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USAF and Lockheed Martin Deliver Next Infrared Surveillance Satellite
by Staff Writers
Sunnyvale CA (SPX) Jan 16, 2013


File image.

The U.S. Air Force and Lockheed Martin have delivered the second Geosynchronous Earth Orbit (GEO-2) Space Based Infrared System (SBIRS) spacecraft to Cape Canaveral Air Force Station, Fla., where it will be prepared for a March liftoff aboard a United Launch Alliance Atlas V rocket.

Featuring a mix of satellites in geosynchronous orbit, hosted payloads in highly elliptical earth (HEO) orbit, and ground hardware and software, the SBIRS program delivers resilient and improved missile warning capabilities for the nation while also providing significant contributions to the military's missile defense, technical intelligence and battlespace awareness mission areas.

On January 11, GEO-2 was safely transported from Lockheed Martin's Sunnyvale, Calif., facility to nearby Moffet Air Field. The 60th Air Mobility Wing of Travis Air Force Base, Calif., then loaded the satellite aboard a C-5 aircraft and successfully shipped the spacecraft to Cape Canaveral Air Force Station.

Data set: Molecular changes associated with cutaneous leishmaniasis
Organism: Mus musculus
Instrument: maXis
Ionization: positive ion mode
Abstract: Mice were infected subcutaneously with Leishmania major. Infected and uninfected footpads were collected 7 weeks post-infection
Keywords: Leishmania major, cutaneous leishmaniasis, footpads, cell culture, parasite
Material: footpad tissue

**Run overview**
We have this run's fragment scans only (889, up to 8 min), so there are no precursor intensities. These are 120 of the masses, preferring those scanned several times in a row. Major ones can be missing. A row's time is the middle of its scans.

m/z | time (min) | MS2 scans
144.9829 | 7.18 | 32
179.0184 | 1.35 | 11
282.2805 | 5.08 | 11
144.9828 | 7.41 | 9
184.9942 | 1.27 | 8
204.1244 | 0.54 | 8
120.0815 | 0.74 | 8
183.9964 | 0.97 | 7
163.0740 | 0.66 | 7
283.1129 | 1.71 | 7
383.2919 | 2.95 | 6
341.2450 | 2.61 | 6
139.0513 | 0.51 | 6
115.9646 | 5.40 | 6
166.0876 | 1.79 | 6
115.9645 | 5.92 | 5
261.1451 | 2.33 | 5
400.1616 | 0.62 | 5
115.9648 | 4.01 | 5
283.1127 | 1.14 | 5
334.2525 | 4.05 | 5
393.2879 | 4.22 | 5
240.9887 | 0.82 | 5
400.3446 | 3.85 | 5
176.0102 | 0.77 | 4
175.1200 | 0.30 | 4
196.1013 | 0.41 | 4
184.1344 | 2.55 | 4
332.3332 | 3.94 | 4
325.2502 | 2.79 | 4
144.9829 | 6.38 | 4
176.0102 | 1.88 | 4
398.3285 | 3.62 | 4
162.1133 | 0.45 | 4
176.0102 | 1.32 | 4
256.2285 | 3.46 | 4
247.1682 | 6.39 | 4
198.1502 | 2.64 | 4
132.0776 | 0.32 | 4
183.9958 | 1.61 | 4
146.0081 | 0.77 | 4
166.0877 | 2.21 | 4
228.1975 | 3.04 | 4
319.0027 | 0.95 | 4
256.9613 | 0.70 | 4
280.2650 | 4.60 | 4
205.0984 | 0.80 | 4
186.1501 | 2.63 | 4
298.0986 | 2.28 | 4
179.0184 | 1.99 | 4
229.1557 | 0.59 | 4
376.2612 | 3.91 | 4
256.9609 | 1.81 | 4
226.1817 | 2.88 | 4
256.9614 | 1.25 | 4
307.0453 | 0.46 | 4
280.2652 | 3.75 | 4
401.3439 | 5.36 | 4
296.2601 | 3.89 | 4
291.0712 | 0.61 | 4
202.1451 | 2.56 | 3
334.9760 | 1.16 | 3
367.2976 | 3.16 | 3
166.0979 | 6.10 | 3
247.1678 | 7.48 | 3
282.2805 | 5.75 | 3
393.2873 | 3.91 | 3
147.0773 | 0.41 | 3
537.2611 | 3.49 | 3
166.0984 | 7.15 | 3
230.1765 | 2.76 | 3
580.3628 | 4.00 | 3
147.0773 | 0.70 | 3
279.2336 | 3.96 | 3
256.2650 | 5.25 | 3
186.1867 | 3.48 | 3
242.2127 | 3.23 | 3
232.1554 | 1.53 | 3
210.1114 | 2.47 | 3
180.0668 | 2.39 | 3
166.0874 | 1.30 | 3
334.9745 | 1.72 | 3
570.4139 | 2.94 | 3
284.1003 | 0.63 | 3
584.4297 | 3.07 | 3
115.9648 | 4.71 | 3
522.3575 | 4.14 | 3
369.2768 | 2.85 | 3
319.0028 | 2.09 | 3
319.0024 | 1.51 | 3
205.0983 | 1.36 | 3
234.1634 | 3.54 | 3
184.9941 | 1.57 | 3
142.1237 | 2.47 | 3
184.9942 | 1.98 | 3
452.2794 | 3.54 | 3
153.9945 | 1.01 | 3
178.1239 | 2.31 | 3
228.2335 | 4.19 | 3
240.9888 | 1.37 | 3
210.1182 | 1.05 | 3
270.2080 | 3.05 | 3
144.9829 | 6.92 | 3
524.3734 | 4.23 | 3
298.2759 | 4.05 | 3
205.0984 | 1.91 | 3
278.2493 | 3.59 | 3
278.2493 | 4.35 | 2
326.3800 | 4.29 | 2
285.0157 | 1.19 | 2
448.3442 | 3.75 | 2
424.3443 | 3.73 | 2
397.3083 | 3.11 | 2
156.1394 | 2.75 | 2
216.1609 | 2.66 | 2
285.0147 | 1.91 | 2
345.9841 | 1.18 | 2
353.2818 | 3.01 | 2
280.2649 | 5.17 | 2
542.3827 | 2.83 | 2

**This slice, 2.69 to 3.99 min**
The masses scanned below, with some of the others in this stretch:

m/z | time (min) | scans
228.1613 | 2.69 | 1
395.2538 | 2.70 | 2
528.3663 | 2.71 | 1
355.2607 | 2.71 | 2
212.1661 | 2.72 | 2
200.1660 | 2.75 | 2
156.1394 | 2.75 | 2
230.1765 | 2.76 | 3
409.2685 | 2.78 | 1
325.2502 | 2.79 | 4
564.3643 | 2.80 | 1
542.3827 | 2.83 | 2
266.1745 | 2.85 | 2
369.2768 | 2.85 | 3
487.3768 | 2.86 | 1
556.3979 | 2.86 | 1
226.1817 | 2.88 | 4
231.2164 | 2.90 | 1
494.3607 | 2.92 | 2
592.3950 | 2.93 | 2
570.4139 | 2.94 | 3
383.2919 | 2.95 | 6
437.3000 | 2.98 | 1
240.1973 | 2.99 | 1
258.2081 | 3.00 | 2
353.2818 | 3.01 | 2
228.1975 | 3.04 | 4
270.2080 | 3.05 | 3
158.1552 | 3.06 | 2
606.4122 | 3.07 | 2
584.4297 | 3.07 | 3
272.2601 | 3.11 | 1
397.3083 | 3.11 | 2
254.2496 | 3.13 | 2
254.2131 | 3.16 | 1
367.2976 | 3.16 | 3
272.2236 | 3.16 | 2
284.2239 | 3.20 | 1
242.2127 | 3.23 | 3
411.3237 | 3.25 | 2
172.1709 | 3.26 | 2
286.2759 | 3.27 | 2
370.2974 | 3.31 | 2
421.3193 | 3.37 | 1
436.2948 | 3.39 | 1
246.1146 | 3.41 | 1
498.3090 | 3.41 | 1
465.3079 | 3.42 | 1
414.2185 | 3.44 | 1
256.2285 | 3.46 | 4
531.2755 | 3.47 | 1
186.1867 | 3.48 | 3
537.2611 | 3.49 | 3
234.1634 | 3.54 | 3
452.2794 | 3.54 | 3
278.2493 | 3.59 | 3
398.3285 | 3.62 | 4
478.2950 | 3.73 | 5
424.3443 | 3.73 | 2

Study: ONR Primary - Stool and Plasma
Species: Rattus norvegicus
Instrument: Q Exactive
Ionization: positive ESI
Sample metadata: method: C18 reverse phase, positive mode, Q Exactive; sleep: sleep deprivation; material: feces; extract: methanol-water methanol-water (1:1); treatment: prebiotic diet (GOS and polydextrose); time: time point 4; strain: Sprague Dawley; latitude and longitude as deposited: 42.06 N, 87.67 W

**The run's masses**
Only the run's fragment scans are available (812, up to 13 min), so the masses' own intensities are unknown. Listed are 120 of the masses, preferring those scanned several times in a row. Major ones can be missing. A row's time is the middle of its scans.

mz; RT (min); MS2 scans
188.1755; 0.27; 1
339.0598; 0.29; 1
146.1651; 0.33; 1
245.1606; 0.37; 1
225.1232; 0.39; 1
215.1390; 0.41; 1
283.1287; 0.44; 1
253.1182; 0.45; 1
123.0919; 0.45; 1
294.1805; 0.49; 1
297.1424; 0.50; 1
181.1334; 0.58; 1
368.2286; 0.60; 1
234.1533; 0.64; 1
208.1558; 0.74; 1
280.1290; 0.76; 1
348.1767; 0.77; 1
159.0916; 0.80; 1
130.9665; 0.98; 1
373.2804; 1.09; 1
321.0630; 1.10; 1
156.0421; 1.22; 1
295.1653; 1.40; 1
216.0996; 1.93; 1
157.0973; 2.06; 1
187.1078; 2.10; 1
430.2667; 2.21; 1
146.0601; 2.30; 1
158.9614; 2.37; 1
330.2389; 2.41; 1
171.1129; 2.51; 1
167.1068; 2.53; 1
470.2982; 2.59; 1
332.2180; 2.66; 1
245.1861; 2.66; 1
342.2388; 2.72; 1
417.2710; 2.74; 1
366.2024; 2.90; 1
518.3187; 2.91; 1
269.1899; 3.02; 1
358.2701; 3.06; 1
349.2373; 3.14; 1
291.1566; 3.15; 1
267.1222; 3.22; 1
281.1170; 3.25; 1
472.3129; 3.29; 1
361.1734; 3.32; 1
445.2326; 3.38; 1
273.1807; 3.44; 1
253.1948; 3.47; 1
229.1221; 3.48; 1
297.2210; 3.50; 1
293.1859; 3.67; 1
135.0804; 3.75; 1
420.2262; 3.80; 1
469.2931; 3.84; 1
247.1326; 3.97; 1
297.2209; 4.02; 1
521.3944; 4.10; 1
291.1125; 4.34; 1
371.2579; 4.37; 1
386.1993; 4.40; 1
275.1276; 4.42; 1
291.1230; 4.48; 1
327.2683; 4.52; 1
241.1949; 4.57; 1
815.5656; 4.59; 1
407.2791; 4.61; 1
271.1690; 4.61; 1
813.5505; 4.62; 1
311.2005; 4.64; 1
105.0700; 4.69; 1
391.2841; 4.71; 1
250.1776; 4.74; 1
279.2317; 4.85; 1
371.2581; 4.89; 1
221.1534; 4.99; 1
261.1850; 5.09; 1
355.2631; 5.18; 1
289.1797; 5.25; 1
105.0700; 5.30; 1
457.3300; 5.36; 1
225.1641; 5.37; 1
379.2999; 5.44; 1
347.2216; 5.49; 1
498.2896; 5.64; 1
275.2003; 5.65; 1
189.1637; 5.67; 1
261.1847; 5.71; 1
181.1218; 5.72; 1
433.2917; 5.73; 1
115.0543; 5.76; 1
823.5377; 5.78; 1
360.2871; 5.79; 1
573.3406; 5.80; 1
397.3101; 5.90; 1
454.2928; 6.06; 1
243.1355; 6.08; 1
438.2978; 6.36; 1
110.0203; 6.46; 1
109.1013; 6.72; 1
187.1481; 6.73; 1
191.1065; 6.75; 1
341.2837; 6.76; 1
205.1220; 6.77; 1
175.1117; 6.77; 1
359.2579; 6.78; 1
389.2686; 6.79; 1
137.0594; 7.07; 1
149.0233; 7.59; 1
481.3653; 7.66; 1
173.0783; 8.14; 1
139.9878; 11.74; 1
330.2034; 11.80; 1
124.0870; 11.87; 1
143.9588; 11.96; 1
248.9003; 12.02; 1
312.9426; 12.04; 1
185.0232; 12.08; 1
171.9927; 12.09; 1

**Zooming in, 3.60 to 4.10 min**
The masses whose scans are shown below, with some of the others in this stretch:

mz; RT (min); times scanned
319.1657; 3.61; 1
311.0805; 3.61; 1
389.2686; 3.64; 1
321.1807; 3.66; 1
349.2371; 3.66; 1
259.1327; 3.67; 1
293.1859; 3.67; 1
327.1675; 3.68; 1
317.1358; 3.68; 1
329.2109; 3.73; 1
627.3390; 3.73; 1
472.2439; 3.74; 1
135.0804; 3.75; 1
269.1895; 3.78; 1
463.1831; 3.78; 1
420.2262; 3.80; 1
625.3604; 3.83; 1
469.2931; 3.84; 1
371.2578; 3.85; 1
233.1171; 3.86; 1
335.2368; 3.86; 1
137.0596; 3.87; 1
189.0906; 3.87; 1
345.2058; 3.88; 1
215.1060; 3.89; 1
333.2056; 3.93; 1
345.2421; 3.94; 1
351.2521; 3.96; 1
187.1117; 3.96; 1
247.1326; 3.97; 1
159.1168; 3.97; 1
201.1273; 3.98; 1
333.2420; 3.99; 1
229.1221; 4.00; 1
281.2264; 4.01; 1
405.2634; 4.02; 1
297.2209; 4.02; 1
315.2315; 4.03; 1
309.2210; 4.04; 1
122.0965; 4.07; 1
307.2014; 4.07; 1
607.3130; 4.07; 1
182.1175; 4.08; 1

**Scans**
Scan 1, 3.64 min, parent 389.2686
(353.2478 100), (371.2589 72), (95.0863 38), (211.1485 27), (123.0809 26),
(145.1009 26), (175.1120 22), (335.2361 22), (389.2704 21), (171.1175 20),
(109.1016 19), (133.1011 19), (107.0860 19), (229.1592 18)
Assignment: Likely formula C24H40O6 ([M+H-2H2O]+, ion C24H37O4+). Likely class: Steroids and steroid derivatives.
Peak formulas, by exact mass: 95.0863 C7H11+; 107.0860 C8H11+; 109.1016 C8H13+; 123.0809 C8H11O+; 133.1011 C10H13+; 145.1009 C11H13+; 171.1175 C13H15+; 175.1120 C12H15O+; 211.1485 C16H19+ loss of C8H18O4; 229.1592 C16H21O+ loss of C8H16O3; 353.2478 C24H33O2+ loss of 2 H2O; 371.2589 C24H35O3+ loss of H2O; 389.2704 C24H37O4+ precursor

"We performed a disciplined integration and test campaign for GEO-2 and are now looking forward to successfully launching this spacecraft to ultimately help protect our nation and allies with unprecedented global, persistent infrared surveillance capabilities," said Jeff Smith, vice president of Lockheed Martin's Overhead Persistent Infrared (OPIR) mission area.

"As we continue to produce SBIRS assets, we expect to drive even greater efficiency into our operations to reduce costs for the government while still ensuring mission success."

Prior to launch, engineers will complete post shipment testing, fuel the satellite's propulsion system and encapsulate the spacecraft inside the launch vehicle's payload fairing. The fairing will then be mated on top of the Atlas V launch vehicle for final integrated testing and closeout preparations for launch. Approximately 24 hours before launch, the Atlas V/SBIRS GEO-2 vehicle will roll to the launch pad for lift off.

Leveraging lessons learned from GEO-1, the SBIRS team was able to improve efficiency in the assembly, integration and test of GEO-2. From GEO-1 to GEO-2, the team reduced schedule time for similar activities by nearly 30 percent.

Lockheed Martin's SBIRS contracts include four HEO payloads, four GEO satellites, and ground assets to receive, process, and disseminate the infrared mission data. The team has also begun initial work on the fifth and sixth GEO satellites. Two HEO payloads and GEO-1 have already launched into orbit.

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